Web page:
For David did not ascend into the heavens, but he himself says, “‘The Lord said to my Lord, “Sit at my right hand, until I make your enemies your footstool.”’ Let all the house of Israel therefore know for certain that God has made him both Lord and Christ, this Jesus whom you crucified. (Acts 2:34–36)
Therefore God has highly exalted him and bestowed on him the name that is above every name, so that at the name of Jesus every knee should bow, in heaven and on earth and under the earth, and every tongue confess that Jesus Christ is Lord, to the glory of God the Father. (Phil. 2:9–11)
After making purification for sins, he sat down at the right hand of the Majesty on high, having become as much superior to angels as the name he has inherited is more excellent than theirs. For to which of the angels did God ever say, “You are my Son, today I have begotten you”? (Heb. 1:3–5)
At his baptism Jesus is confirmed as God’s obedient Son or servant, the embodiment of faithful Israel. At his resurrection Jesus is given the authority to rule the nations on YHWH’s behalf, at his right hand, because he was obedient even to death on a cross. Neither of these narrative entails pre-existence. Neither can be interpreted as an affirmation of divine identity.
The authority to forgive sins, etc.
Gathercole goes on to argue that there a number of other places in the Synoptic Gospels where it appears that Jesus “has the privileges of YHWH, God himself”:
Strikingly, Jesus says and does things that not only overlap with what God in the Old Testament says and does. Jesus says and does things that are privileges uniquely of the God of Israel. When Jesus speaks and acts this way, responses—unsurprisingly—include worship on the one hand and accusations of blasphemy on the other.
I have argued elsewhere that Jesus forgave sins because he believed that he had been been given the authority to do so, not because he understood himself to be God. Gathercole is right to say that this was something that “no angel, prophet, or even nondivine Messiah, or any other figure, had the authority to do” (99). But the only explanation for this supremely presumptuous act supplied by the passage is that the Son of Man has been given authority on earth to forgive sins. The people naturally marvel at this, but they do not draw the conclusion that Jesus is God (Mk. 2:1-12; Matt. 9:1-8).
The same would hold for other exceptional actions. Gathercole quotes Matthew 11:27, arguing that Jesus “has the power of electing people to be saved”—as though he were actually God himself: “no one knows the Son except the Father, and no one knows the Father except the Son and anyone to whom the Son chooses to reveal him”. But he conveniently omits the preceding statement: “All things have been handed over to me by my Father….” Jesus has the power to elect because he has been given the power to elect—a power that was the unique privilege of YHWH alone but which has exceptionally been given to his obedient Son or servant.
In connection with this theme Gathercole then cites Craig Evans’ comment on Mark 13:27 that it is an extraordinary thing “that Jesus refers to angels belonging to him as well”. But this is what Evans actually says (emphasis added):
The assertion that the “son of man” will send his angels is astounding and only underscores the heavenly authority that has been invested in this individual (cf. Dan 7:14: “And to him was given dominion and glory and kingdom, that all peoples, nations, and languages should serve him”), for throughout the OT it is God who commands and directs the angels of heaven.1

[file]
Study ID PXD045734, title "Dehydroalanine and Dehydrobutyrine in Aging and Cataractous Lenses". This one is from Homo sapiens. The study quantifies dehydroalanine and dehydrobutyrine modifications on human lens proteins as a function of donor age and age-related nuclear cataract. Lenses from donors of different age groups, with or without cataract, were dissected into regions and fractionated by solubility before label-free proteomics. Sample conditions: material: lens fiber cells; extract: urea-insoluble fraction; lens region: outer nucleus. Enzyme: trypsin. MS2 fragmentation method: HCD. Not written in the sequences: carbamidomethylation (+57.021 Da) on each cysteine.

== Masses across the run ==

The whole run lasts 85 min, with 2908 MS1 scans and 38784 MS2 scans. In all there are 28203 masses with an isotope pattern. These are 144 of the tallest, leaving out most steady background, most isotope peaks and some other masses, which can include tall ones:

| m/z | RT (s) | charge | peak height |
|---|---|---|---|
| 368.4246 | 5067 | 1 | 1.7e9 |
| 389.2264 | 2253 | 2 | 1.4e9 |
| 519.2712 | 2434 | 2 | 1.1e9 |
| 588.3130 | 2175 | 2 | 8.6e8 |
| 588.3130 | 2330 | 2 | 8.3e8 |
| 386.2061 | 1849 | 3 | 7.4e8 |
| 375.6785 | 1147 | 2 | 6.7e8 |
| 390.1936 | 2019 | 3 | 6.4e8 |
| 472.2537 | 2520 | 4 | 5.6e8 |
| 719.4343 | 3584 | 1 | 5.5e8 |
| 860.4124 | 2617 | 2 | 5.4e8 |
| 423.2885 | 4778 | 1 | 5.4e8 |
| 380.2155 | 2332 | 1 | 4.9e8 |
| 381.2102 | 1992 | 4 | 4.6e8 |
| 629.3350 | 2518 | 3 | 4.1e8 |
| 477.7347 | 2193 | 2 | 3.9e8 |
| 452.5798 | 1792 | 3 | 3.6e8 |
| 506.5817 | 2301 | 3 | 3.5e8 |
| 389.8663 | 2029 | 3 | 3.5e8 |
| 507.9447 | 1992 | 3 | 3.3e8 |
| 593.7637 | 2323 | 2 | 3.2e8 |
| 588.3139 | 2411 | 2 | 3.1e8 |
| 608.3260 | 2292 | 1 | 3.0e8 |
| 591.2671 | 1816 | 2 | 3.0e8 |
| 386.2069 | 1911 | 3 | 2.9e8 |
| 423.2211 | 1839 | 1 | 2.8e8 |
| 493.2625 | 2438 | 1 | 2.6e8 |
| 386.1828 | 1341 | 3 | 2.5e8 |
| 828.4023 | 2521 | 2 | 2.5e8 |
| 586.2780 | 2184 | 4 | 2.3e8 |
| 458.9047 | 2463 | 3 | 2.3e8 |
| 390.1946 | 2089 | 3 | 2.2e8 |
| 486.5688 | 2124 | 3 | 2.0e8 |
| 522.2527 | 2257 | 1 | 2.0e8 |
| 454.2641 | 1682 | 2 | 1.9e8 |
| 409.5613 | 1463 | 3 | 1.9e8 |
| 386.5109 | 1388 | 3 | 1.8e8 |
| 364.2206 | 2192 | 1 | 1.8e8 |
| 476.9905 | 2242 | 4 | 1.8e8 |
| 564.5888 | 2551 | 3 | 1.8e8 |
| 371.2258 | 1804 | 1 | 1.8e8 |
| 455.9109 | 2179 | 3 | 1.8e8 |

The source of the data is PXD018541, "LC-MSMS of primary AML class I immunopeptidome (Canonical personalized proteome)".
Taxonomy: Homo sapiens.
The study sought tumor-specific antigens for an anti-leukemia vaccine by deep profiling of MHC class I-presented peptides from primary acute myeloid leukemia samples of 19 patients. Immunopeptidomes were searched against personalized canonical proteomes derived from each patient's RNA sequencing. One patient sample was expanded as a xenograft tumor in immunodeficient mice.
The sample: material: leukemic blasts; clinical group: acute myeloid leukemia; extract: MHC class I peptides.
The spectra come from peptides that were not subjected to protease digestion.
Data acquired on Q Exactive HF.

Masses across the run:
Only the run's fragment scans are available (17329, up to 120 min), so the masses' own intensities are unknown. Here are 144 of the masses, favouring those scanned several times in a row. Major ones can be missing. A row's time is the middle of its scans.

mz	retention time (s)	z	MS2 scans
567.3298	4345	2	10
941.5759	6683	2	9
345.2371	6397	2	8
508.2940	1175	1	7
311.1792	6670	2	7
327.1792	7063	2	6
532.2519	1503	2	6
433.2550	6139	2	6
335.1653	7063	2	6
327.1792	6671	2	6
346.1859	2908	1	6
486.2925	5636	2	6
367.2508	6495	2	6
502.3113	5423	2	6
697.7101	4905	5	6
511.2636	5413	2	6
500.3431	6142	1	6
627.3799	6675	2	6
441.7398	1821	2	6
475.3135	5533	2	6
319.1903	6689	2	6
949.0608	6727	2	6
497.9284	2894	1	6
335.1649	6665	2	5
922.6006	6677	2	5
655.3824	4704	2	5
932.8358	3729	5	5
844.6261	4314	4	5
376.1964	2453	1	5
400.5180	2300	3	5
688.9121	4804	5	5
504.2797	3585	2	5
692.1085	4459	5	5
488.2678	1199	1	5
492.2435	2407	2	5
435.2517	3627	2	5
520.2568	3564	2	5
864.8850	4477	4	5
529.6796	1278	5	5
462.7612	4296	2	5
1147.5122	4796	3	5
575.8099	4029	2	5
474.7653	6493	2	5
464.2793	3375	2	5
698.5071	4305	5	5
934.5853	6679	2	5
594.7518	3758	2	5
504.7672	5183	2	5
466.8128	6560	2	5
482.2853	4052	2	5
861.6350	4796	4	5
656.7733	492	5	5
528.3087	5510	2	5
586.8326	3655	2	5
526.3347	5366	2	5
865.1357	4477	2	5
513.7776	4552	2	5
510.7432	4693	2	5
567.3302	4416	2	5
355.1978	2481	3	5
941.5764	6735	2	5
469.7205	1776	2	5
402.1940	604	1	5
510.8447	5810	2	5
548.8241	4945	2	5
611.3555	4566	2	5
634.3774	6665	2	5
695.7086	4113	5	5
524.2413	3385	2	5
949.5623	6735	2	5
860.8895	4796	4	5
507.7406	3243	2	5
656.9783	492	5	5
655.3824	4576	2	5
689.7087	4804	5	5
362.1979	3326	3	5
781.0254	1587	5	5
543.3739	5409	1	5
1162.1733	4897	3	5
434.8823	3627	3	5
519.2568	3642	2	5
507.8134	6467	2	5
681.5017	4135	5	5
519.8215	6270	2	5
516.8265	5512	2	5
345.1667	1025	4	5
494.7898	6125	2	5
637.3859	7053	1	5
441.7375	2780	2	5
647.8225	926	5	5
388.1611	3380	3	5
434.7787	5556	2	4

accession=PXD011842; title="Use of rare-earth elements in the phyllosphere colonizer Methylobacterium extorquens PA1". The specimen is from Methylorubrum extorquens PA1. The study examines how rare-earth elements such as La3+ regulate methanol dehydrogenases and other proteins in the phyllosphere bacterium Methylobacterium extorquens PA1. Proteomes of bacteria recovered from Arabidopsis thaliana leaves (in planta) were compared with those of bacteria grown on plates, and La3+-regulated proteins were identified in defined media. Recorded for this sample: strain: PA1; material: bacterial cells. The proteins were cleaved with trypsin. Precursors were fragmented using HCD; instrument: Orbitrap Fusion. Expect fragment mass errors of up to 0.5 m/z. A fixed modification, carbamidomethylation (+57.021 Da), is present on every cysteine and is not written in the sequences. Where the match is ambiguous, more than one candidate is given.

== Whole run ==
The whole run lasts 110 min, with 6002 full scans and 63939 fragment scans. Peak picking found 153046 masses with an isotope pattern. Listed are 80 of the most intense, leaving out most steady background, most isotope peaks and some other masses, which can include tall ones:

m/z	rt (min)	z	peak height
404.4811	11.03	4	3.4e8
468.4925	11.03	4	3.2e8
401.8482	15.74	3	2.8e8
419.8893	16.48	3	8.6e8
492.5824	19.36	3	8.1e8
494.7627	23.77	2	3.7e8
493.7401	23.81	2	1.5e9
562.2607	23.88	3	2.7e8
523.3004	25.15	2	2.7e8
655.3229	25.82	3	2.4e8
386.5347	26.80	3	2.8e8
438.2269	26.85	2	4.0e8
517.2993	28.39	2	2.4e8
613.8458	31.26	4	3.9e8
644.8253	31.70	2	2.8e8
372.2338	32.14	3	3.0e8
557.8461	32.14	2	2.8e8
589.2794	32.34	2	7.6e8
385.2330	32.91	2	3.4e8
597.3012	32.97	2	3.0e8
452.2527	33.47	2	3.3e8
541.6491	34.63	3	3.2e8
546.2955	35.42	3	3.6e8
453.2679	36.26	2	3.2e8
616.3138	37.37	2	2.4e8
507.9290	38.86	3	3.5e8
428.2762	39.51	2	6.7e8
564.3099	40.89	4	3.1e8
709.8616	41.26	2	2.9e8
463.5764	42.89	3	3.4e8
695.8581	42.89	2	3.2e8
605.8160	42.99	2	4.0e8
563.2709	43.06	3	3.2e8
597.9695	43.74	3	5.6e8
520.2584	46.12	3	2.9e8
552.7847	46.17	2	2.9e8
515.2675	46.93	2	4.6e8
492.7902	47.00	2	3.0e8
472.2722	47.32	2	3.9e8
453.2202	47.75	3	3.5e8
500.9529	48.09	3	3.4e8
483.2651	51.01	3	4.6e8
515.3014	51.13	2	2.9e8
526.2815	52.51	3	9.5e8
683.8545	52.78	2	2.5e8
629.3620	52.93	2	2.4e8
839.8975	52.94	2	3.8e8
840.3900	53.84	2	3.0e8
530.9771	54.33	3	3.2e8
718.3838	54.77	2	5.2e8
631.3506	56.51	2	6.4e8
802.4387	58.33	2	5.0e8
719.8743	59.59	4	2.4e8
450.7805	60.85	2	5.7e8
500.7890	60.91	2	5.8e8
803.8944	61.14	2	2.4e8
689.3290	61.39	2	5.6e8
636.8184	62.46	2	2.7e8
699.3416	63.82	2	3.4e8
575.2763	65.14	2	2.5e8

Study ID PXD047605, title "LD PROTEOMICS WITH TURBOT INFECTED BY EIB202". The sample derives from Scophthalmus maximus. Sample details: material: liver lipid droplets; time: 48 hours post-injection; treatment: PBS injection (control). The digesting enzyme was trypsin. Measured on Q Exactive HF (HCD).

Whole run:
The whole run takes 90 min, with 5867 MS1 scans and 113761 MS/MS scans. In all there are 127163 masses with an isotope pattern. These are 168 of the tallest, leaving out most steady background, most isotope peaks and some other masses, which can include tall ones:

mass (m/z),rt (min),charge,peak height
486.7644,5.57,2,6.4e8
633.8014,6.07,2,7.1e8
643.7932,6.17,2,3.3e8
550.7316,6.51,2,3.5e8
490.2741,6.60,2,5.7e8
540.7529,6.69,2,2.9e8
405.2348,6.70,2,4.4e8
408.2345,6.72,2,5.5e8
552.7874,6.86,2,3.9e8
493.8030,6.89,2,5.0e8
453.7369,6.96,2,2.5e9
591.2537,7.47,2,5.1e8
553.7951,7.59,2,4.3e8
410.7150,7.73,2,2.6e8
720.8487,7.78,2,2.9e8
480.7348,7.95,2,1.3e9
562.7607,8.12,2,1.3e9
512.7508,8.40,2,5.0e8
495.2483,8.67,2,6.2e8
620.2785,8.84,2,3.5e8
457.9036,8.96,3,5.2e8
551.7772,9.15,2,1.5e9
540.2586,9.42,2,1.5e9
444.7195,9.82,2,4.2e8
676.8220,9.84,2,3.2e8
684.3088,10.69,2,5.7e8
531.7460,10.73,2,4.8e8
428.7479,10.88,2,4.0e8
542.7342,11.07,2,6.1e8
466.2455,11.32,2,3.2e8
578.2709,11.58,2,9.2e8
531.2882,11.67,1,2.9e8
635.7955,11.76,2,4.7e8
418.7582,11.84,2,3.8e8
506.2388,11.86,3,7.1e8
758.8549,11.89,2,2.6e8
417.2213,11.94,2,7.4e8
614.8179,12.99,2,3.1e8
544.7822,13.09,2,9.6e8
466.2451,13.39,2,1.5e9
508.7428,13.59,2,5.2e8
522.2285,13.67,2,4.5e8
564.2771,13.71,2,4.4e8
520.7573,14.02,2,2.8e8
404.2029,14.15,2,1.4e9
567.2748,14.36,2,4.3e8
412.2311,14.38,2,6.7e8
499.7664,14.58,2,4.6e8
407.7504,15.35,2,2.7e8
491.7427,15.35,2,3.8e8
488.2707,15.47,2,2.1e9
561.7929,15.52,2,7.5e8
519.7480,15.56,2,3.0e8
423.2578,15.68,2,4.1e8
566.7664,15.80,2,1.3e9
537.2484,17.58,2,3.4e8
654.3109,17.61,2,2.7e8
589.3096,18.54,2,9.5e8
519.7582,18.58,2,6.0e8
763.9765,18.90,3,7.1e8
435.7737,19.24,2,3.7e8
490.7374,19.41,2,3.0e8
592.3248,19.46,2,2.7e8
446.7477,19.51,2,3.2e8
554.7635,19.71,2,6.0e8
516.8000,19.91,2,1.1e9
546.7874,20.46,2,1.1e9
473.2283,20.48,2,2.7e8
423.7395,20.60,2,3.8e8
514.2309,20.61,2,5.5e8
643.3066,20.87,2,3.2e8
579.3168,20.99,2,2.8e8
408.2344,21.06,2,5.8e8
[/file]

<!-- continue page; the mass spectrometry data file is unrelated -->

Evans’ does not infer from the fact that the Son of Man sends out angels that Jesus is divine. He takes it as evidence, rather, that the authority of God has been invested in the Son of Man—the figure who represents the persecuted saints of the Most High and who was given dominion and glory and kingdom by God.
The appointment of twelve disciples is a symbolic and prophetic action and not a claim to be, in some literal sense, “occupying the position of God in the Old Testament”. So too the sea miracles. The argument that Jesus belonged “in the divine triad Father-Son-Spirit” (e.g., Matt. 28:19) is mere presumption. There is no “divine triad” here, only the instruction to baptize new disciples “in the name of the Father and of the Son and of the Holy Spirit”. On the evidence of Matthew’s Gospel this can only mean “in the name of the Son to whom authority has been given”.
Finally, Gathercole maintains that when the disciples offer proskynēsis to Jesus at the end of Luke’s Gospel (Lk. 24:52), “it is clearly worship due uniquely to God that is in view” (101). In fact, the passage rather differentiates between the worship of Jesus and the blessing of God. But in any case, this is after the ascension into heaven. It says nothing about how Jesus was viewed during his earthly life. Nor does it really get us beyond Ehrman’s argument that Jesus acquired divine status after death, much as a Roman emperor did.
So I don’t think that Gathercole has made a convincing case—not on the strength of the arguments put forward in this chapter—for his claim that pre-existence and divine identity are attributed to Jesus in the Gospels. The texts he cites demonstrate only that Jesus was sent by God, that he had been given the power and authority of God, that he performed prophetic actions, and that at his exaltation he was given the authority to judge and rule over the nations. Gathercole mentions passages in John, Paul and Hebrews in which “we find almost formulaic statements that through Jesus all things were created” (101). But as I’ve said before, that is another story.
- 1. Craig A. Evans, Mark 8:27–16:20 (Word books, 1989), 329.